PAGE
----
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Plan Your Trip to Reykjavik: Best of Reykjavik Tourism

What is Travellers’ Choice Best of the Best?
This award is our highest recognition and is presented annually to those businesses that are the Best of the Best on Tripadvisor, those that earn excellent reviews from travellers and are ranked in the top 1% of properties worldwide.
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Reykjavik, Iceland

For most visitors, Reykjavik is a gateway to the out-of-this-world natural sites that make up the Golden Circle, like Geysir Geothermal Area, Gullfoss Waterfall and Thingvellir National Park. But the city itself deserves a few itinerary days to help you get a feel for Icelandic culture. Start by digging into Nordic food (order anything with fish or lamb), then dive into Reykjavik’s legendary music scene—it’s a hub for the indie and electronic musicians that fuel its nightlife. Afterwards, recharge in one of the area’s many hot springs. You can’t go wrong with a soak in the Blue Lagoon, though locals often prefer the casual Sundhöllin public baths.

Travel Advice

How to do Reykjavik in 3 days

From waterfalls to bar crawls, the perfect itinerary
Read on

A parent’s guide for bringing teens to Reykjavik

It’s tough to keep the jaded youngsters happy on the family holiday, especially when they are in the teenage years. But Iceland is cool enough to get even the moodiest teen off their phones for a while - and then will provide plenty of Instagram opportunities as well.
Hilary Meyerson, Seattle, WA
  • Perlan
    An excellent first stop to get the lay of the land, literally. Iceland is a unique geographic island, and volcanoes and glaciers and geysers have shaped both the land and the people. The Perlan building itself is an architectural gem, and the virtual lava show and (real) ice cave will be a hit with anyone who blows hot and cold. Grab a bite at the glass-domed restaurant for great views of the city.
  • Bæjarins Beztu Pylsur
    Probably the most famous eatery in Iceland is the modest hot dog basket that has been serving up wieners since 1937. Don’t be alarmed by the line, it moves fast. Dogs are made with lamb meat, and are best with crispy onions. Who doesn’t love a good dog?
  • Hallgrimskirkja
    This stunning church on the hill can be seen from anywhere in Reykjavik. It’s the largest church in Iceland, and source of pride for Icelanders. Pay the extra fee to go up the tower for the best views of the city, and it’s OK to pretend you’re a Norse god in Valhalla.
  • Laugardalslaug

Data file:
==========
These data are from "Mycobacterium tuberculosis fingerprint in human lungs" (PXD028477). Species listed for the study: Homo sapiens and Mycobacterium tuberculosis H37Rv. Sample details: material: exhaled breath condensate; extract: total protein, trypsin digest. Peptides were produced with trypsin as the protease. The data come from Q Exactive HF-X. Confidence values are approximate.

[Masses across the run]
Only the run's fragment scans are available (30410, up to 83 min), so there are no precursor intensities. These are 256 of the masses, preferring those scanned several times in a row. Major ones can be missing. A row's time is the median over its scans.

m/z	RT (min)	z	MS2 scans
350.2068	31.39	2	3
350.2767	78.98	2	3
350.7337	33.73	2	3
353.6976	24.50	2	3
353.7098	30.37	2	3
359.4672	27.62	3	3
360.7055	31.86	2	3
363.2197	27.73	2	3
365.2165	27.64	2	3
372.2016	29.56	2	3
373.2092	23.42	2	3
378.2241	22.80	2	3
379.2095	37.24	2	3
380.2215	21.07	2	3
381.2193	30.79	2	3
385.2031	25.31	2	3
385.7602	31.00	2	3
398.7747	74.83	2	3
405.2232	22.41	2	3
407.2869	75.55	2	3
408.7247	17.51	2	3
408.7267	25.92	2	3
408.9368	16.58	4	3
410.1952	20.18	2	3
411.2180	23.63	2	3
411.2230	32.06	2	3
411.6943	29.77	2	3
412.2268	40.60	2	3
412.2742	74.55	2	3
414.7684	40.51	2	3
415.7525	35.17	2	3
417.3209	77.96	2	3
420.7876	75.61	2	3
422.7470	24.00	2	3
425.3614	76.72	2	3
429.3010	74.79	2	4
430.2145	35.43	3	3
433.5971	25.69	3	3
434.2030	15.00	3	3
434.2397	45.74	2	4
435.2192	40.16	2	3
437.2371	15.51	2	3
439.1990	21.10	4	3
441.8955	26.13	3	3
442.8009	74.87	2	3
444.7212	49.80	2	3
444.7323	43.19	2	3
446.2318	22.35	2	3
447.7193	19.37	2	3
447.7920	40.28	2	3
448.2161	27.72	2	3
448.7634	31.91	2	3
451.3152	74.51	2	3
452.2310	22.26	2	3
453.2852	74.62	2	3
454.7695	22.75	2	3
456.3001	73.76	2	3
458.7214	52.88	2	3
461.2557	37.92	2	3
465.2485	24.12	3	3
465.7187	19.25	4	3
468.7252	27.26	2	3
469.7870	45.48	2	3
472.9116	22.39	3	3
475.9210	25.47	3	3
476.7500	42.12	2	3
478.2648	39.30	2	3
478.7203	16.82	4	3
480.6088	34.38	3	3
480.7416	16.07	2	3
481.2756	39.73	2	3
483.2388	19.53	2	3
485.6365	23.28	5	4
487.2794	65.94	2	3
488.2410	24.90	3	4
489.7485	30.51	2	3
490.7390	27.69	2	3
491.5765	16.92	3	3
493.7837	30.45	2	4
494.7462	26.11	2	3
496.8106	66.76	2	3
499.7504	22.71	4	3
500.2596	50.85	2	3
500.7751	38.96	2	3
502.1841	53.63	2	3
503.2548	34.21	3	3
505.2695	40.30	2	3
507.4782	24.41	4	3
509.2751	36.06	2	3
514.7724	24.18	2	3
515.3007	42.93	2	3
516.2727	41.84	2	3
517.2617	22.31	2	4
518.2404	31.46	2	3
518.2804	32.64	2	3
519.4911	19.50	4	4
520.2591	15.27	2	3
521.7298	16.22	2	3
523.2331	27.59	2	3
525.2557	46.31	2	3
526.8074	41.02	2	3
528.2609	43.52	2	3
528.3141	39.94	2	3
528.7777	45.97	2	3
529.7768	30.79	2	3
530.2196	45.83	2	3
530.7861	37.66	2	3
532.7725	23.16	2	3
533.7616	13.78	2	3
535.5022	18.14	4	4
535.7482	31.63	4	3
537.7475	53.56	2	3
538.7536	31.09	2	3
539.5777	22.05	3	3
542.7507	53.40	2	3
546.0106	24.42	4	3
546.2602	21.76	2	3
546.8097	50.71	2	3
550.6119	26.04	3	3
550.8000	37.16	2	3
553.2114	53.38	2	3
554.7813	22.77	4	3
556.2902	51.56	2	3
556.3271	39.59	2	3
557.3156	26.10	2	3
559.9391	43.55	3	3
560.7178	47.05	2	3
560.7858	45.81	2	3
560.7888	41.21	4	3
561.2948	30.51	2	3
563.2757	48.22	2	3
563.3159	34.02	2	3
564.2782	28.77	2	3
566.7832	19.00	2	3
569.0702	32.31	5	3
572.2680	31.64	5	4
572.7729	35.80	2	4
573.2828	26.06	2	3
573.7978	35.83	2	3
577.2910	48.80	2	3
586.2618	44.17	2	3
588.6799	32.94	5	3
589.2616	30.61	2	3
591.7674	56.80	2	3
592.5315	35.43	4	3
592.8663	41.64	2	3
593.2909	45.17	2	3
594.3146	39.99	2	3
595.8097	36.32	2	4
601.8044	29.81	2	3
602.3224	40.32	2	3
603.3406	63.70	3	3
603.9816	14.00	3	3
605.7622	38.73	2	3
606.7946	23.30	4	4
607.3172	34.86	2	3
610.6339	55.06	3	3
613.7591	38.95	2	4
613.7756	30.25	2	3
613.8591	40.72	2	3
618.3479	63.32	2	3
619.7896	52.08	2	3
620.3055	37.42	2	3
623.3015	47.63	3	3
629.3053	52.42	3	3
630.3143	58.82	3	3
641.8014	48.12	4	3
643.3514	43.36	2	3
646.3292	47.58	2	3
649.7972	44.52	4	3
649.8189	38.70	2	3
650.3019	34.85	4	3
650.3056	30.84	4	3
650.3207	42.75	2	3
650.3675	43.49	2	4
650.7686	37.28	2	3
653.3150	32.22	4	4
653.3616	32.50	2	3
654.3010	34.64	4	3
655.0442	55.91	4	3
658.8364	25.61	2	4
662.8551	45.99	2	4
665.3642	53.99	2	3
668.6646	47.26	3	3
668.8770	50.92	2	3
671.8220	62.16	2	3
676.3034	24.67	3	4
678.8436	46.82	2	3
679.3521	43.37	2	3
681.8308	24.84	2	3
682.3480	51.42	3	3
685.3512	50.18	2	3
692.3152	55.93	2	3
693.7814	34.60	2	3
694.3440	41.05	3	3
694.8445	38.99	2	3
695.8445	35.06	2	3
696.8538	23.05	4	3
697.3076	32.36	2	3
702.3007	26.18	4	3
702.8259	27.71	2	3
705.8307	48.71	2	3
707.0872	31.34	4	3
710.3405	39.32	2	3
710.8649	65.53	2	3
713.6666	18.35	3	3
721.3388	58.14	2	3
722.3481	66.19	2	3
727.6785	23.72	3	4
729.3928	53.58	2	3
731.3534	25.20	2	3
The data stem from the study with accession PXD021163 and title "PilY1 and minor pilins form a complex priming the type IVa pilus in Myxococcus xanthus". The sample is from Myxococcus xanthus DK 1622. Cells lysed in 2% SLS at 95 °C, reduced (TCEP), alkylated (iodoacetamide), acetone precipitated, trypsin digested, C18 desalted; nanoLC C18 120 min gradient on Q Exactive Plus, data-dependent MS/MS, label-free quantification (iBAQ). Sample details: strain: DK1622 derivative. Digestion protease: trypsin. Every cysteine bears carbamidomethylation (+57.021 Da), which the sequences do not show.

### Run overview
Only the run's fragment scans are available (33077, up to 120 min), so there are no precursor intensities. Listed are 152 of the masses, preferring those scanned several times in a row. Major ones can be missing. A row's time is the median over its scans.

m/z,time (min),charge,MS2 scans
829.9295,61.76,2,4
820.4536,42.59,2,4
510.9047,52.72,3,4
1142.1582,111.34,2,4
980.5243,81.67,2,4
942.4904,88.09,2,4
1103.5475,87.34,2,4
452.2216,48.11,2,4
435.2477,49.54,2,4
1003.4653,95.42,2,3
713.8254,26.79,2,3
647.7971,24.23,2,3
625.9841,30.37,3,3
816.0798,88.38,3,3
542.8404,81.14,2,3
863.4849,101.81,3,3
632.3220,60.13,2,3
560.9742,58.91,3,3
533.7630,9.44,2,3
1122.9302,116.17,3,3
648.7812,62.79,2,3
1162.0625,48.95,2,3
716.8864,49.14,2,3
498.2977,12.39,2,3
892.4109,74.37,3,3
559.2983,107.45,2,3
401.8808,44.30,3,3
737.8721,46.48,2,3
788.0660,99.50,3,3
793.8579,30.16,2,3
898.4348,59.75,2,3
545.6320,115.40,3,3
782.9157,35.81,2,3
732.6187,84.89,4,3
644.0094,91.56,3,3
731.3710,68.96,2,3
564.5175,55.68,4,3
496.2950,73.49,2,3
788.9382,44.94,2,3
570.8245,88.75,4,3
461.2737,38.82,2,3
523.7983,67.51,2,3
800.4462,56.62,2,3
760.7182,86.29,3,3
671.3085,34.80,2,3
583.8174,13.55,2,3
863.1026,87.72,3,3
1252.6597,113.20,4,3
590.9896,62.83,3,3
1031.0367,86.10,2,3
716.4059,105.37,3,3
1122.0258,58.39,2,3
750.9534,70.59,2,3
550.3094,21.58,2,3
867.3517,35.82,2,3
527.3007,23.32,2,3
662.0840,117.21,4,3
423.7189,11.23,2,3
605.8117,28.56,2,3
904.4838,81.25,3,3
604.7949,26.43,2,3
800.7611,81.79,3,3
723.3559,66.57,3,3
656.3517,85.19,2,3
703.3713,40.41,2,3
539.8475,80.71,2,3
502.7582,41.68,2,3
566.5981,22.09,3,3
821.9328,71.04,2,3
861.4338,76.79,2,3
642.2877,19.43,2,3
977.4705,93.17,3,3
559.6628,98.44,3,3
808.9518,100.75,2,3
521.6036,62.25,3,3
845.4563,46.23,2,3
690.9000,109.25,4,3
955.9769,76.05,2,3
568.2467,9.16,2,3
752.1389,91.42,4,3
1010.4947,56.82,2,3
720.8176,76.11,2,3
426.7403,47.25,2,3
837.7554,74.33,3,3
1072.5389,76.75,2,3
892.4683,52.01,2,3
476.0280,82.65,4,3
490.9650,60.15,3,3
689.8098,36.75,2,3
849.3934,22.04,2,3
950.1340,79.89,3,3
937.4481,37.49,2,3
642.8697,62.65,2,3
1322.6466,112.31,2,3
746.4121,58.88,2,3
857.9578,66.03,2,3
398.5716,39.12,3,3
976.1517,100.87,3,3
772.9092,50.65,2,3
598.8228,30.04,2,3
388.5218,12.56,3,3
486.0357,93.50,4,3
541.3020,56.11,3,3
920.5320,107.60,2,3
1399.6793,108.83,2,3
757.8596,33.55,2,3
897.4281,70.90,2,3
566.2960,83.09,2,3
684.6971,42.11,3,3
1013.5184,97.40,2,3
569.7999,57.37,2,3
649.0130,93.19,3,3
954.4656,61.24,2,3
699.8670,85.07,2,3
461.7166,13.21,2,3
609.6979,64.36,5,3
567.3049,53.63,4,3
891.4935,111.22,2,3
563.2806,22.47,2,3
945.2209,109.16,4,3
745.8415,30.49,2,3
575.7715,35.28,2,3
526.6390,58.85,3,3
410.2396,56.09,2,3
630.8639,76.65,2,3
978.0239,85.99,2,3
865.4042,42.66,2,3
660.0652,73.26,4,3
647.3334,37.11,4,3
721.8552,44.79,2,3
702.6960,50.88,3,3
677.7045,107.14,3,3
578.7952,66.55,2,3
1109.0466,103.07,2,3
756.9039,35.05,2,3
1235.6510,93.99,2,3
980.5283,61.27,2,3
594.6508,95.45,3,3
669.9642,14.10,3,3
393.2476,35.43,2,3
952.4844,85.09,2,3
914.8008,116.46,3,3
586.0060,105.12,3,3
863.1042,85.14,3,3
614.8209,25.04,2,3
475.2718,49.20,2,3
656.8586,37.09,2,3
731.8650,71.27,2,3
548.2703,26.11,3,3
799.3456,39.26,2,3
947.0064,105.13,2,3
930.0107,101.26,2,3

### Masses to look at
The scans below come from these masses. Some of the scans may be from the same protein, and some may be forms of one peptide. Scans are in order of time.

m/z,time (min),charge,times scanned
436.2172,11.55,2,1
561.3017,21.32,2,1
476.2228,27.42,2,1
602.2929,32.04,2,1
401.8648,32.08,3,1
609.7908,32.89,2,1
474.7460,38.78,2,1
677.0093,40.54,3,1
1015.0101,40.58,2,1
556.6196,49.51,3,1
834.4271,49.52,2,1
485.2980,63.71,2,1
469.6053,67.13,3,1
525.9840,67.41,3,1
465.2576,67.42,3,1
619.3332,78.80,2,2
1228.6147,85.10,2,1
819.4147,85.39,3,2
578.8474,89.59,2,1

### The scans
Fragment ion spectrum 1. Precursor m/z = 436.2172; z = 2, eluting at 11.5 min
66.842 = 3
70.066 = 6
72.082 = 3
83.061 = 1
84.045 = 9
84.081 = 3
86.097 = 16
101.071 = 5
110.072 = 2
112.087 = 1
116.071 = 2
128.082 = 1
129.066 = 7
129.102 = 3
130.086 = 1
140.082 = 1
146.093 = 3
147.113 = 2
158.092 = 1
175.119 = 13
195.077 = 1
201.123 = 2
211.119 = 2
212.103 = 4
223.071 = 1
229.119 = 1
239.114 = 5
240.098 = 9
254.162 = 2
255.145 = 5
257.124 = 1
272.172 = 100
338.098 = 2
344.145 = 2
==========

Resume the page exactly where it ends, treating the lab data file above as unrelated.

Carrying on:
Iceland sits directly on top of the meeting of two tectonic plates, creating more than 200 volcanoes and making earthquakes a common occurrence. The plus side? Cheap geothermal energy, and thus amazing public geothermal pools. Jump between hot, hotter and freezing pools, enjoy the sauna and waterslides along with the locals. Children under 16 are free.
  • Sun Voyager
    This impressive sculpture, reminiscent of the bones of a Viking ship, is worth a visit. It’s a modern work by artist Jón Gunnar Árnason. It’s been described as an “ode to the sun” and the artist says he wanted to convey the “promise of undiscovered territory, a dream of hope, progress and freedom.” It’s free to visit, and the setting on the waterfront is unmatched. It’s particularly impressive at night, when it’s lit up.
  • Lauga-as
    For authentic Icelandic cuisine, especially seafood. The lobster soup is always a hit, and when we visited the special was minke whale. But they also have burgers and chicken nuggets for those not looking for adventures in dining.
  • Icelandic Riding
    The Icelandic horse is a source of national pride. Icelandic law prevents the breed from being imported into the country and exported animals are not allowed to return. The breed is hardy and small (more like a pony) and they have an extra gait (the “tolt”) that is unique (most horses just have the walk, trot, canter/gallop) and makes for smooth riding. Take a riding tour and get to see some of the unique scenery from horseback.
  • Vera Food Court
    This upscale food court houses eight different restaurants, so even the pickiest eater will find something. Nice views of the water too. We recommend the Bang Bang and their dumplings.
  • Blue Lagoon
    Before you hit the airport to depart, stop by Iceland’s most famous spa destination, the Blue Lagoon. It is not a natural hot springs, but instead was created from the runoff from a nearby geothermal power plant. Still, it’s worth the trip to enjoy the luxurious spa environment and have a hot soak. Applying the white silica clay to your face is great for the skin and makes a nearly required photo for Instagram. The restaurant serves up healthy gourmet fare in a sleek modern atmosphere.